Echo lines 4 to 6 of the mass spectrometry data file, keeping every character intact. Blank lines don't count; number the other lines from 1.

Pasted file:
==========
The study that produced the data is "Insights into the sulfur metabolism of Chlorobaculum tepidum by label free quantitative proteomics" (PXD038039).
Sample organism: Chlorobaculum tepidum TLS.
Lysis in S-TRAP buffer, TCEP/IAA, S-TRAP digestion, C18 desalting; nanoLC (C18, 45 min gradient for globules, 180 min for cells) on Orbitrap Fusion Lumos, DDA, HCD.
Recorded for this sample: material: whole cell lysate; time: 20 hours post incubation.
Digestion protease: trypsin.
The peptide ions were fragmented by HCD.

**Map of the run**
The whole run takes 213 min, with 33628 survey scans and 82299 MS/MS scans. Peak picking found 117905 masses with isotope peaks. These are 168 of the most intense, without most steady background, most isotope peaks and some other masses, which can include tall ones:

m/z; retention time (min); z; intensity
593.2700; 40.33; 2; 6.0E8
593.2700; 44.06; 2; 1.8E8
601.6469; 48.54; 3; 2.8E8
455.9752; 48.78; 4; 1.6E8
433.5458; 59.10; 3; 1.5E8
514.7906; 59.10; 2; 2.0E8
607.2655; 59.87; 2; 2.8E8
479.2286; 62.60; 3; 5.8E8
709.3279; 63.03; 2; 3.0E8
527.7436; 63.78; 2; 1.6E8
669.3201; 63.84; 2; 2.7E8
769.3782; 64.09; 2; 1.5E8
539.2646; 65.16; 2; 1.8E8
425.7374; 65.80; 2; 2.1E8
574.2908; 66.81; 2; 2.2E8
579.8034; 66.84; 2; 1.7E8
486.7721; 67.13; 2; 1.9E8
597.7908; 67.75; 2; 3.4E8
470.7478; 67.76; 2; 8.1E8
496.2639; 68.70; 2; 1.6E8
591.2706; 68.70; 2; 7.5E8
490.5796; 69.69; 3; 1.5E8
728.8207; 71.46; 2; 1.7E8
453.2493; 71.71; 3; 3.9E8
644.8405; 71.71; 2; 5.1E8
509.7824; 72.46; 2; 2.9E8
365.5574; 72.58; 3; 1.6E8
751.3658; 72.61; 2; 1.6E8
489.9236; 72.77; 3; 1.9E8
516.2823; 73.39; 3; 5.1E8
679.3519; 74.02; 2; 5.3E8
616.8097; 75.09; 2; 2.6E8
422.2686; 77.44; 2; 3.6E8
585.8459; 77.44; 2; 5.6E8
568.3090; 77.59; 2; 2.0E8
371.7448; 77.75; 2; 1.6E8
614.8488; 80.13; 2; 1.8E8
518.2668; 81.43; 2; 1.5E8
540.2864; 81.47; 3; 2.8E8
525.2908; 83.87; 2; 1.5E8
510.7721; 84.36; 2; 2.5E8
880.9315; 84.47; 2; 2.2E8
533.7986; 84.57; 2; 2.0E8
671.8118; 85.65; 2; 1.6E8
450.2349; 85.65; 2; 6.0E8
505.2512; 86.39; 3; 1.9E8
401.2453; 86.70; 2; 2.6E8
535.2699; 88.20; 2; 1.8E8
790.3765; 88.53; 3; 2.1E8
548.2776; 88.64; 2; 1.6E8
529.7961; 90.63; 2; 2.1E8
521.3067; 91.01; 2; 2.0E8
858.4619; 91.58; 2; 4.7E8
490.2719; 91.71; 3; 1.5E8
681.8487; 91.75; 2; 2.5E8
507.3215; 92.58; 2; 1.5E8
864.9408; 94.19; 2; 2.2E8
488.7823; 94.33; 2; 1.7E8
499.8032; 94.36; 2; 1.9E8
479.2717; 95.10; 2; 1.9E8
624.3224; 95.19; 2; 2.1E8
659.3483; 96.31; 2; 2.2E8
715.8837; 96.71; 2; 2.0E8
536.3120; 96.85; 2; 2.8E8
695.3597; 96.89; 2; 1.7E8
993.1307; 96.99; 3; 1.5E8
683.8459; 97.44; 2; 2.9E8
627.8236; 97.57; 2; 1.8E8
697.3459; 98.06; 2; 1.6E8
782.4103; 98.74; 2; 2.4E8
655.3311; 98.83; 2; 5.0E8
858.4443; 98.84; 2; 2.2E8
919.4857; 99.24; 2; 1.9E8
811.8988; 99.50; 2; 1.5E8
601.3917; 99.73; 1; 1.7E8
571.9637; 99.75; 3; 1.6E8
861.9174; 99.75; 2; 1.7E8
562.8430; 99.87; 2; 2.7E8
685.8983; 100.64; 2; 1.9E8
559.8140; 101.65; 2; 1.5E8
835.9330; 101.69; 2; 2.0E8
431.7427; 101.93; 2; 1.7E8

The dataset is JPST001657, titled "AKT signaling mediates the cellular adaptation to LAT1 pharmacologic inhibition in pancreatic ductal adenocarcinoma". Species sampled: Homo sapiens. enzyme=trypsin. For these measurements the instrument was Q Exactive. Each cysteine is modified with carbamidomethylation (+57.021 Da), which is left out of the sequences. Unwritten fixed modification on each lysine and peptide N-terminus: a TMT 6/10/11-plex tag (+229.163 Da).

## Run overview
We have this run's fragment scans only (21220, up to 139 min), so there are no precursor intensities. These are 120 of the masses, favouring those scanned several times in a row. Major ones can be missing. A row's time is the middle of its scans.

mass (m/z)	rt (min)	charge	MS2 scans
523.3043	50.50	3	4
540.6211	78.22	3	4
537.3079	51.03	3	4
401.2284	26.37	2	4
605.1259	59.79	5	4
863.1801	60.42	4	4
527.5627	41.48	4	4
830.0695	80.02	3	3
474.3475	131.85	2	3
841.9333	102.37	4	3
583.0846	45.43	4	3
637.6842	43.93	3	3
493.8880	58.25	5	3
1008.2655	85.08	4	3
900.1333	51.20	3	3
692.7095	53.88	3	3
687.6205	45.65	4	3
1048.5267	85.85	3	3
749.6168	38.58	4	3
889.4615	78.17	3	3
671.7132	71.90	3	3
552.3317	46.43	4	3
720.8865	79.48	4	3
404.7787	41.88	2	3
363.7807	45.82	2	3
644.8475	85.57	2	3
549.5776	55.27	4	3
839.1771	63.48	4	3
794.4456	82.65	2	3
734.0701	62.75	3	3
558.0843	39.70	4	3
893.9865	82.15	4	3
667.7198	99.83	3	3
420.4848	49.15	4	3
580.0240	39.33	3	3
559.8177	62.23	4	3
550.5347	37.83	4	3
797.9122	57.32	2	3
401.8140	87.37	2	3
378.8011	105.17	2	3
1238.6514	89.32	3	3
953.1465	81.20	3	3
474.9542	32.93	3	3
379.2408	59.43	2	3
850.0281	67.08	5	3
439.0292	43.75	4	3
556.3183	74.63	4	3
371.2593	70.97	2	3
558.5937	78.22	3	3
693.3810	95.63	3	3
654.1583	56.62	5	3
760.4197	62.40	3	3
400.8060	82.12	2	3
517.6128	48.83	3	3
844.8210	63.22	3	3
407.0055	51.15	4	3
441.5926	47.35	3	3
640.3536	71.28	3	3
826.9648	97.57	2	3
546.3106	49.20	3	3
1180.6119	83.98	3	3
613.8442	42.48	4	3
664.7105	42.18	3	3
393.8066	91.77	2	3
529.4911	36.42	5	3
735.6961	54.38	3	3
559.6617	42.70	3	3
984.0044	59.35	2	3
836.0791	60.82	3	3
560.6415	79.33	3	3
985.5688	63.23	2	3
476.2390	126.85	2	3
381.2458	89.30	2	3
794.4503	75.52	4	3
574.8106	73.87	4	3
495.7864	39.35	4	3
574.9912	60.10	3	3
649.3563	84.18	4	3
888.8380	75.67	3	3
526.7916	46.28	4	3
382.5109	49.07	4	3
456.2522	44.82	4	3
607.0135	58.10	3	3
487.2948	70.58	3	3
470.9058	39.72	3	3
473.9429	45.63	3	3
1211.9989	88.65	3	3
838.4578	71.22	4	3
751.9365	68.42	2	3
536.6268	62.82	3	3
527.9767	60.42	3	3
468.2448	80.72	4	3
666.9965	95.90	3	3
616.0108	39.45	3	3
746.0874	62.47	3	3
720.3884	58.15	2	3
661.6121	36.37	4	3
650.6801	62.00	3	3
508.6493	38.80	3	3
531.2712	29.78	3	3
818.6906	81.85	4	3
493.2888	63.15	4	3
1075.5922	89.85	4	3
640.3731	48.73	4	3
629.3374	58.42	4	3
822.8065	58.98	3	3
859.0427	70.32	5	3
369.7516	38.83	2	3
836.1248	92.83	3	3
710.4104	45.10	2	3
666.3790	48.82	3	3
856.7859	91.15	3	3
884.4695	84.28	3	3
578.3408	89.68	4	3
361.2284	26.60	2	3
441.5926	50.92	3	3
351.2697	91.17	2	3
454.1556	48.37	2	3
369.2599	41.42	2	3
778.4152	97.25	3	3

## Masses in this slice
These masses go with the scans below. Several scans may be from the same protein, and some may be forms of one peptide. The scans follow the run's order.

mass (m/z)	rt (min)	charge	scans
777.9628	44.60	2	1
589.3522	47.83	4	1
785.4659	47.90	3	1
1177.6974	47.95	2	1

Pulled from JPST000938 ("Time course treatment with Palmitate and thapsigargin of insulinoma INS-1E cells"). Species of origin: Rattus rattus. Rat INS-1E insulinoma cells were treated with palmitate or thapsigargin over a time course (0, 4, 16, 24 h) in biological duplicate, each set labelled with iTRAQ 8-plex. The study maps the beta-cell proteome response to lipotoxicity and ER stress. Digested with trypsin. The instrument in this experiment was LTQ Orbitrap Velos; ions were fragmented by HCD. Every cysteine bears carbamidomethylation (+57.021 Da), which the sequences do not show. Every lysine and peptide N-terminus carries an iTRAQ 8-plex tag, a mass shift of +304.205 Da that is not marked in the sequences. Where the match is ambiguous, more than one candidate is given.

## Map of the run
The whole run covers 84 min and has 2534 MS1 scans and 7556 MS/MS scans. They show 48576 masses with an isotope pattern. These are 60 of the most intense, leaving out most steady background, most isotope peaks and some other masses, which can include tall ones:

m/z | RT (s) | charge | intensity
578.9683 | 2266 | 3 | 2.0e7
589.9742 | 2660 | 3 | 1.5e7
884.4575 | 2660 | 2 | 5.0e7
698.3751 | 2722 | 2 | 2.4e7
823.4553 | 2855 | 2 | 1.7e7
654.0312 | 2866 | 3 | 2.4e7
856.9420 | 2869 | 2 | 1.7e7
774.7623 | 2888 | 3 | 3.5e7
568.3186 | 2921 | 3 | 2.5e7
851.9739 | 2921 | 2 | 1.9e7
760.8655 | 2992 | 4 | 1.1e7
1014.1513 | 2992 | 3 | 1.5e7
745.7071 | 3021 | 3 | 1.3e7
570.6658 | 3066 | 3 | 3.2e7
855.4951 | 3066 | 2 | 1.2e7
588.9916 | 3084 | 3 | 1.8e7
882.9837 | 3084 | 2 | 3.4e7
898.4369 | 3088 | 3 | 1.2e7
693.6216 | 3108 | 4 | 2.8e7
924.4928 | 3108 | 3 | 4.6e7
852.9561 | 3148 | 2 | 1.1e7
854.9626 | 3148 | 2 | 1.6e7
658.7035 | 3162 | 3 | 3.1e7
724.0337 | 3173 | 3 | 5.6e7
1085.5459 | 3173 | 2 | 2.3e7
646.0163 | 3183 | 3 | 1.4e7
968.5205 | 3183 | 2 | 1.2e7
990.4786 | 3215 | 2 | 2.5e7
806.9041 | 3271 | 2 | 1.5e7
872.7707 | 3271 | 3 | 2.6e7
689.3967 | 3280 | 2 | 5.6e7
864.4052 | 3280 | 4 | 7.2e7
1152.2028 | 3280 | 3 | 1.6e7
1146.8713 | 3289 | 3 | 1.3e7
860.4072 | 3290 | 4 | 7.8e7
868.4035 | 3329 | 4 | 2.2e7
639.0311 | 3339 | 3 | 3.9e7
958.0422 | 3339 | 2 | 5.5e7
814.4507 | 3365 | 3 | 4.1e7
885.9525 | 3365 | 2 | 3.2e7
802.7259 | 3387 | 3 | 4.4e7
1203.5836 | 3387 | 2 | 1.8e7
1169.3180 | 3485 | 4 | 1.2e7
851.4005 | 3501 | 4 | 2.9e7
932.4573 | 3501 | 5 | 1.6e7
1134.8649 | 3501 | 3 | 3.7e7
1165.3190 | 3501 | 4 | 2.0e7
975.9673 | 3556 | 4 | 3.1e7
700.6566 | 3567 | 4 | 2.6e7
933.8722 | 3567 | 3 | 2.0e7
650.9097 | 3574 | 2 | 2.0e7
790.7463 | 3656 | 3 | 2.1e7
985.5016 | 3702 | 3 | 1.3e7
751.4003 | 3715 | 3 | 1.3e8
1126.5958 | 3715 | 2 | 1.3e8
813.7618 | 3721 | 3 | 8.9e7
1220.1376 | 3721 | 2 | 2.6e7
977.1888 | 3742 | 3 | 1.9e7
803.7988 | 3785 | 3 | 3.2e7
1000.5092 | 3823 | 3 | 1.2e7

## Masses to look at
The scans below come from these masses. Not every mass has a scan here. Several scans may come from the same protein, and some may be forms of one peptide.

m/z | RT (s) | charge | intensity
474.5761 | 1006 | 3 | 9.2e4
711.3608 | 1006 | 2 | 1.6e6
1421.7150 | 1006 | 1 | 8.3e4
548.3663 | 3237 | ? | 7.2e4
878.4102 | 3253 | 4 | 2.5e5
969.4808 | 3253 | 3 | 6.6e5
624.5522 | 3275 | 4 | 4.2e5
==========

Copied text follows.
Recorded for this sample: material: whole cell lysate; time: 20 hours post incubation.
Digestion protease: trypsin.
The peptide ions were fragmented by HCD.